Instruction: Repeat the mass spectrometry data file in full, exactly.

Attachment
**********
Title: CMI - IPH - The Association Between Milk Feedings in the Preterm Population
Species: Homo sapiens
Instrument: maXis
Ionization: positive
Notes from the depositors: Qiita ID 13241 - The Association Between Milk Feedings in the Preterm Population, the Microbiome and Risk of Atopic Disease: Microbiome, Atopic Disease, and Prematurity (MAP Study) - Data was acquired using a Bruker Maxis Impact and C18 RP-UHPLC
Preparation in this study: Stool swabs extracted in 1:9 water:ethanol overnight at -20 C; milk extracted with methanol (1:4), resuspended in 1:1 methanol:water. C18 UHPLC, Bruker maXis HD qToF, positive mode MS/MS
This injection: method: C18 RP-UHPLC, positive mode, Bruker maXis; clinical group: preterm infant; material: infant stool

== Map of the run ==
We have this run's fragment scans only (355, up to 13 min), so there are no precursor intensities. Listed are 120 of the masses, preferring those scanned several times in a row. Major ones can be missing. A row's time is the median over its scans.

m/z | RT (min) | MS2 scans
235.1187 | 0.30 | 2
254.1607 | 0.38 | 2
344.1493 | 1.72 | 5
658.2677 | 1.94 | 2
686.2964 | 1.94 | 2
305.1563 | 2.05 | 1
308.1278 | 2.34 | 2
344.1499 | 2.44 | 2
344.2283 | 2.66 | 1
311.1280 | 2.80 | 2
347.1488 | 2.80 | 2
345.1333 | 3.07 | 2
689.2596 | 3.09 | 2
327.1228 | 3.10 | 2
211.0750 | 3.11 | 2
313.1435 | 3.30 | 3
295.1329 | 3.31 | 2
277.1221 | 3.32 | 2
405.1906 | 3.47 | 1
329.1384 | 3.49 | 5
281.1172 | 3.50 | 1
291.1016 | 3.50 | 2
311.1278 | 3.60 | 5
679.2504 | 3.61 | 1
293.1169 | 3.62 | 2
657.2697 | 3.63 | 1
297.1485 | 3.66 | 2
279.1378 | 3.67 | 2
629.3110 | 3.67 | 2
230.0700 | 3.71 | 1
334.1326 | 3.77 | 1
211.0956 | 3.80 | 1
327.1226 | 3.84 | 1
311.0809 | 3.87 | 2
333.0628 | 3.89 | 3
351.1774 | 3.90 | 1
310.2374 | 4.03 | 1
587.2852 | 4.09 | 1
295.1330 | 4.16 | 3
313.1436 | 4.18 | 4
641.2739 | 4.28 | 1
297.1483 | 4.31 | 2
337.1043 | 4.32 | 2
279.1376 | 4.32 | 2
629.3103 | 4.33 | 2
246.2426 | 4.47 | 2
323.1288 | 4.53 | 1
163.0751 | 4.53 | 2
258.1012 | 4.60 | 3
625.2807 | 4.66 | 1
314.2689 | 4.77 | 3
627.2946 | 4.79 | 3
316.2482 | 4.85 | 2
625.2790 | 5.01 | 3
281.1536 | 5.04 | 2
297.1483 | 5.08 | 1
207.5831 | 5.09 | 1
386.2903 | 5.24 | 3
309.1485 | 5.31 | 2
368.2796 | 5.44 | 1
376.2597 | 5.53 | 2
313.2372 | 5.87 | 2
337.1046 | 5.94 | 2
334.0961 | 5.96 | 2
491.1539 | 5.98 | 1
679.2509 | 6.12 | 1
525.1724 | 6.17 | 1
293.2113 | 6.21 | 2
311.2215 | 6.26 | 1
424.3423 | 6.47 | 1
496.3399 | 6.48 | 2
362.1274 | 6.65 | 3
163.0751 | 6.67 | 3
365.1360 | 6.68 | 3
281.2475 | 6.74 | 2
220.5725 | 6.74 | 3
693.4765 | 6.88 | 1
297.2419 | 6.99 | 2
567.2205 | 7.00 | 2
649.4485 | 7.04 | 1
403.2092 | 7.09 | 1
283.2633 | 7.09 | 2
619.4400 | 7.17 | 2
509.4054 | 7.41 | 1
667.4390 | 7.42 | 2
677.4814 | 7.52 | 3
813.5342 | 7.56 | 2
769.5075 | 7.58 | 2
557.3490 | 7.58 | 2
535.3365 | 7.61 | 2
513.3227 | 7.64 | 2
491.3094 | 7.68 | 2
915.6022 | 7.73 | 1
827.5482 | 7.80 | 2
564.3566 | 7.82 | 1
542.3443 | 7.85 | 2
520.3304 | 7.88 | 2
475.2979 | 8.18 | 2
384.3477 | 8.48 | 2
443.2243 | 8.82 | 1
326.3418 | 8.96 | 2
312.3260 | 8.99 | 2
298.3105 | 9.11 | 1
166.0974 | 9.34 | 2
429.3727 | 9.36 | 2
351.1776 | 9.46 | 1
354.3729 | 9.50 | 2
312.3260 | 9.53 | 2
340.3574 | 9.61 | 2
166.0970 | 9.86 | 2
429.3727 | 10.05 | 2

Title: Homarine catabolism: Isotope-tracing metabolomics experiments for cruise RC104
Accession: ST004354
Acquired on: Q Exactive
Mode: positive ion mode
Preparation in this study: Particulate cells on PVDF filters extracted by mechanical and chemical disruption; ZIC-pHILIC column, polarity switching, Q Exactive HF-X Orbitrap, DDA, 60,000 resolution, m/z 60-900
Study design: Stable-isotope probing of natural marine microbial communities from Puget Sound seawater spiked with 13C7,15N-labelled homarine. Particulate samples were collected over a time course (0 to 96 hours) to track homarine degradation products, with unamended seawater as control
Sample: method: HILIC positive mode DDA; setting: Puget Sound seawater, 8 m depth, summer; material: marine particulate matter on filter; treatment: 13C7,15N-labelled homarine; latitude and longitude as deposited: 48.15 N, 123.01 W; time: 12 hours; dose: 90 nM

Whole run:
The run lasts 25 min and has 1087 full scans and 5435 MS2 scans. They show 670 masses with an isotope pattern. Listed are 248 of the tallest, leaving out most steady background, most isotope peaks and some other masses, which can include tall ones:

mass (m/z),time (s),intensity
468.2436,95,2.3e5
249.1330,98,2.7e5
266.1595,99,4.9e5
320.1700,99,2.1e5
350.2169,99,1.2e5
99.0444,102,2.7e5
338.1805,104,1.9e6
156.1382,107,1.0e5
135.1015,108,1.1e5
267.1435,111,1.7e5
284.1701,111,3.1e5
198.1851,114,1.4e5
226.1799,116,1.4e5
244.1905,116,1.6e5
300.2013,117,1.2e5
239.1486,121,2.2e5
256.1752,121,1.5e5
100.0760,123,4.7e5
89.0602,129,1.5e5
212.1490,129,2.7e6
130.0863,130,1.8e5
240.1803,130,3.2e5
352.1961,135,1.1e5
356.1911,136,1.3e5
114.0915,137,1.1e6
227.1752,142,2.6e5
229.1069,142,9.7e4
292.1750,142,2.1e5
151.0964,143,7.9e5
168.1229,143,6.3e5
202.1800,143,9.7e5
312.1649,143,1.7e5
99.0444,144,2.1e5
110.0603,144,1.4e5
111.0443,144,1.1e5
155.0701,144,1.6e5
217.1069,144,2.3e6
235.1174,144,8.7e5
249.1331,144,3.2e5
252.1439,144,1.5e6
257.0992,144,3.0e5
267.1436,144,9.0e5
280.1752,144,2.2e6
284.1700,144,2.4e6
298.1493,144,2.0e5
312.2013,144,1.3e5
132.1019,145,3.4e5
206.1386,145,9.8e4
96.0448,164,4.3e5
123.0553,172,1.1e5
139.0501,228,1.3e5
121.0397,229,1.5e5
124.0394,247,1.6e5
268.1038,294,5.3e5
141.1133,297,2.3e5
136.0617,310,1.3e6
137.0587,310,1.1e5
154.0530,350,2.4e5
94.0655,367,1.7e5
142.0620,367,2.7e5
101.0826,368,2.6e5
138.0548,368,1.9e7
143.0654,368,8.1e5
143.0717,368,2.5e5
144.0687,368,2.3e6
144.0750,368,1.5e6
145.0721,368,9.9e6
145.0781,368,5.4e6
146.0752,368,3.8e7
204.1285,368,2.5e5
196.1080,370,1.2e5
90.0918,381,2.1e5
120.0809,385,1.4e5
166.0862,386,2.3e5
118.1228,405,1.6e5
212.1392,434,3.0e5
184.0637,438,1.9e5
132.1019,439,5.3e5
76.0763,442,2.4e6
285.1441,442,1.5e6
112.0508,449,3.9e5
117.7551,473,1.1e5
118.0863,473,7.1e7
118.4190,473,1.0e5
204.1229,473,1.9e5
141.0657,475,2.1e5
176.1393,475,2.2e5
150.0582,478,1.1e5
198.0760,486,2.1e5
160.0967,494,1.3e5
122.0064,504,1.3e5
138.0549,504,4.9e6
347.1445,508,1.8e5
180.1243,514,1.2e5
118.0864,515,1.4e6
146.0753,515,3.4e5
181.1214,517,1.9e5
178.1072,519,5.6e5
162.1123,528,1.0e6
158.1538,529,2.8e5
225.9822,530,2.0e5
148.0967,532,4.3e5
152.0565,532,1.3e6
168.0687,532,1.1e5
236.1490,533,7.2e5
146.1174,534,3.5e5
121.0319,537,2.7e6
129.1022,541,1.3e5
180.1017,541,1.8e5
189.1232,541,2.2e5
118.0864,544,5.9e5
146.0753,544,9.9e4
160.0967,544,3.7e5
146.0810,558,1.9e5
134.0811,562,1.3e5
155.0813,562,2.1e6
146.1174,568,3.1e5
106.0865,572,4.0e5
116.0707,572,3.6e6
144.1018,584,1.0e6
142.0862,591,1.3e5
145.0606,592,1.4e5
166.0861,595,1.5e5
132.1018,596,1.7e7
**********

Title: CMI - IPH - The Association Between Milk Feedings in the Preterm Population
Species: Homo sapiens
Instrument: maXis
Ionization: positive
Notes from the depositors: Qiita ID 13241 - The Association Between Milk Feedings in the Preterm Population, the Microbiome and Risk of Atopic Disease: Microbiome, Atopic Disease, and Prematurity (MAP Study) - Data was acquired using a Bruker Maxis Impact and C18 RP-UHPLC
Preparation in this study: Stool swabs extracted in 1:9 water:ethanol overnight at -20 C; milk extracted with methanol (1:4), resuspended in 1:1 methanol:water. C18 UHPLC, Bruker maXis HD qToF, positive mode MS/MS
This injection: method: C18 RP-UHPLC, positive mode, Bruker maXis; clinical group: preterm infant; material: infant stool

== Map of the run ==
We have this run's fragment scans only (355, up to 13 min), so there are no precursor intensities. Listed are 120 of the masses, preferring those scanned several times in a row. Major ones can be missing. A row's time is the median over its scans.

m/z | RT (min) | MS2 scans
235.1187 | 0.30 | 2
254.1607 | 0.38 | 2
344.1493 | 1.72 | 5
658.2677 | 1.94 | 2
686.2964 | 1.94 | 2
305.1563 | 2.05 | 1
308.1278 | 2.34 | 2
344.1499 | 2.44 | 2
344.2283 | 2.66 | 1
311.1280 | 2.80 | 2
347.1488 | 2.80 | 2
345.1333 | 3.07 | 2
689.2596 | 3.09 | 2
327.1228 | 3.10 | 2
211.0750 | 3.11 | 2
313.1435 | 3.30 | 3
295.1329 | 3.31 | 2
277.1221 | 3.32 | 2
405.1906 | 3.47 | 1
329.1384 | 3.49 | 5
281.1172 | 3.50 | 1
291.1016 | 3.50 | 2
311.1278 | 3.60 | 5
679.2504 | 3.61 | 1
293.1169 | 3.62 | 2
657.2697 | 3.63 | 1
297.1485 | 3.66 | 2
279.1378 | 3.67 | 2
629.3110 | 3.67 | 2
230.0700 | 3.71 | 1
334.1326 | 3.77 | 1
211.0956 | 3.80 | 1
327.1226 | 3.84 | 1
311.0809 | 3.87 | 2
333.0628 | 3.89 | 3
351.1774 | 3.90 | 1
310.2374 | 4.03 | 1
587.2852 | 4.09 | 1
295.1330 | 4.16 | 3
313.1436 | 4.18 | 4
641.2739 | 4.28 | 1
297.1483 | 4.31 | 2
337.1043 | 4.32 | 2
279.1376 | 4.32 | 2
629.3103 | 4.33 | 2
246.2426 | 4.47 | 2
323.1288 | 4.53 | 1
163.0751 | 4.53 | 2
258.1012 | 4.60 | 3
625.2807 | 4.66 | 1
314.2689 | 4.77 | 3
627.2946 | 4.79 | 3
316.2482 | 4.85 | 2
625.2790 | 5.01 | 3
281.1536 | 5.04 | 2
297.1483 | 5.08 | 1
207.5831 | 5.09 | 1
386.2903 | 5.24 | 3
309.1485 | 5.31 | 2
368.2796 | 5.44 | 1
376.2597 | 5.53 | 2
313.2372 | 5.87 | 2
337.1046 | 5.94 | 2
334.0961 | 5.96 | 2
491.1539 | 5.98 | 1
679.2509 | 6.12 | 1
525.1724 | 6.17 | 1
293.2113 | 6.21 | 2
311.2215 | 6.26 | 1
424.3423 | 6.47 | 1
496.3399 | 6.48 | 2
362.1274 | 6.65 | 3
163.0751 | 6.67 | 3
365.1360 | 6.68 | 3
281.2475 | 6.74 | 2
220.5725 | 6.74 | 3
693.4765 | 6.88 | 1
297.2419 | 6.99 | 2
567.2205 | 7.00 | 2
649.4485 | 7.04 | 1
403.2092 | 7.09 | 1
283.2633 | 7.09 | 2
619.4400 | 7.17 | 2
509.4054 | 7.41 | 1
667.4390 | 7.42 | 2
677.4814 | 7.52 | 3
813.5342 | 7.56 | 2
769.5075 | 7.58 | 2
557.3490 | 7.58 | 2
535.3365 | 7.61 | 2
513.3227 | 7.64 | 2
491.3094 | 7.68 | 2
915.6022 | 7.73 | 1
827.5482 | 7.80 | 2
564.3566 | 7.82 | 1
542.3443 | 7.85 | 2
520.3304 | 7.88 | 2
475.2979 | 8.18 | 2
384.3477 | 8.48 | 2
443.2243 | 8.82 | 1
326.3418 | 8.96 | 2
312.3260 | 8.99 | 2
298.3105 | 9.11 | 1
166.0974 | 9.34 | 2
429.3727 | 9.36 | 2
351.1776 | 9.46 | 1
354.3729 | 9.50 | 2
312.3260 | 9.53 | 2
340.3574 | 9.61 | 2
166.0970 | 9.86 | 2
429.3727 | 10.05 | 2

Title: Homarine catabolism: Isotope-tracing metabolomics experiments for cruise RC104
Accession: ST004354
Acquired on: Q Exactive
Mode: positive ion mode
Preparation in this study: Particulate cells on PVDF filters extracted by mechanical and chemical disruption; ZIC-pHILIC column, polarity switching, Q Exactive HF-X Orbitrap, DDA, 60,000 resolution, m/z 60-900
Study design: Stable-isotope probing of natural marine microbial communities from Puget Sound seawater spiked with 13C7,15N-labelled homarine. Particulate samples were collected over a time course (0 to 96 hours) to track homarine degradation products, with unamended seawater as control
Sample: method: HILIC positive mode DDA; setting: Puget Sound seawater, 8 m depth, summer; material: marine particulate matter on filter; treatment: 13C7,15N-labelled homarine; latitude and longitude as deposited: 48.15 N, 123.01 W; time: 12 hours; dose: 90 nM

Whole run:
The run lasts 25 min and has 1087 full scans and 5435 MS2 scans. They show 670 masses with an isotope pattern. Listed are 248 of the tallest, leaving out most steady background, most isotope peaks and some other masses, which can include tall ones:

mass (m/z),time (s),intensity
468.2436,95,2.3e5
249.1330,98,2.7e5
266.1595,99,4.9e5
320.1700,99,2.1e5
350.2169,99,1.2e5
99.0444,102,2.7e5
338.1805,104,1.9e6
156.1382,107,1.0e5
135.1015,108,1.1e5
267.1435,111,1.7e5
284.1701,111,3.1e5
198.1851,114,1.4e5
226.1799,116,1.4e5
244.1905,116,1.6e5
300.2013,117,1.2e5
239.1486,121,2.2e5
256.1752,121,1.5e5
100.0760,123,4.7e5
89.0602,129,1.5e5
212.1490,129,2.7e6
130.0863,130,1.8e5
240.1803,130,3.2e5
352.1961,135,1.1e5
356.1911,136,1.3e5
114.0915,137,1.1e6
227.1752,142,2.6e5
229.1069,142,9.7e4
292.1750,142,2.1e5
151.0964,143,7.9e5
168.1229,143,6.3e5
202.1800,143,9.7e5
312.1649,143,1.7e5
99.0444,144,2.1e5
110.0603,144,1.4e5
111.0443,144,1.1e5
155.0701,144,1.6e5
217.1069,144,2.3e6
235.1174,144,8.7e5
249.1331,144,3.2e5
252.1439,144,1.5e6
257.0992,144,3.0e5
267.1436,144,9.0e5
280.1752,144,2.2e6
284.1700,144,2.4e6
298.1493,144,2.0e5
312.2013,144,1.3e5
132.1019,145,3.4e5
206.1386,145,9.8e4
96.0448,164,4.3e5
123.0553,172,1.1e5
139.0501,228,1.3e5
121.0397,229,1.5e5
124.0394,247,1.6e5
268.1038,294,5.3e5
141.1133,297,2.3e5
136.0617,310,1.3e6
137.0587,310,1.1e5
154.0530,350,2.4e5
94.0655,367,1.7e5
142.0620,367,2.7e5
101.0826,368,2.6e5
138.0548,368,1.9e7
143.0654,368,8.1e5
143.0717,368,2.5e5
144.0687,368,2.3e6
144.0750,368,1.5e6
145.0721,368,9.9e6
145.0781,368,5.4e6
146.0752,368,3.8e7
204.1285,368,2.5e5
196.1080,370,1.2e5
90.0918,381,2.1e5
120.0809,385,1.4e5
166.0862,386,2.3e5
118.1228,405,1.6e5
212.1392,434,3.0e5
184.0637,438,1.9e5
132.1019,439,5.3e5
76.0763,442,2.4e6
285.1441,442,1.5e6
112.0508,449,3.9e5
117.7551,473,1.1e5
118.0863,473,7.1e7
118.4190,473,1.0e5
204.1229,473,1.9e5
141.0657,475,2.1e5
176.1393,475,2.2e5
150.0582,478,1.1e5
198.0760,486,2.1e5
160.0967,494,1.3e5
122.0064,504,1.3e5
138.0549,504,4.9e6
347.1445,508,1.8e5
180.1243,514,1.2e5
118.0864,515,1.4e6
146.0753,515,3.4e5
181.1214,517,1.9e5
178.1072,519,5.6e5
162.1123,528,1.0e6
158.1538,529,2.8e5
225.9822,530,2.0e5
148.0967,532,4.3e5
152.0565,532,1.3e6
168.0687,532,1.1e5
236.1490,533,7.2e5
146.1174,534,3.5e5
121.0319,537,2.7e6
129.1022,541,1.3e5
180.1017,541,1.8e5
189.1232,541,2.2e5
118.0864,544,5.9e5
146.0753,544,9.9e4
160.0967,544,3.7e5
146.0810,558,1.9e5
134.0811,562,1.3e5
155.0813,562,2.1e6
146.1174,568,3.1e5
106.0865,572,4.0e5
116.0707,572,3.6e6
144.1018,584,1.0e6
142.0862,591,1.3e5
145.0606,592,1.4e5
166.0861,595,1.5e5
132.1018,596,1.7e7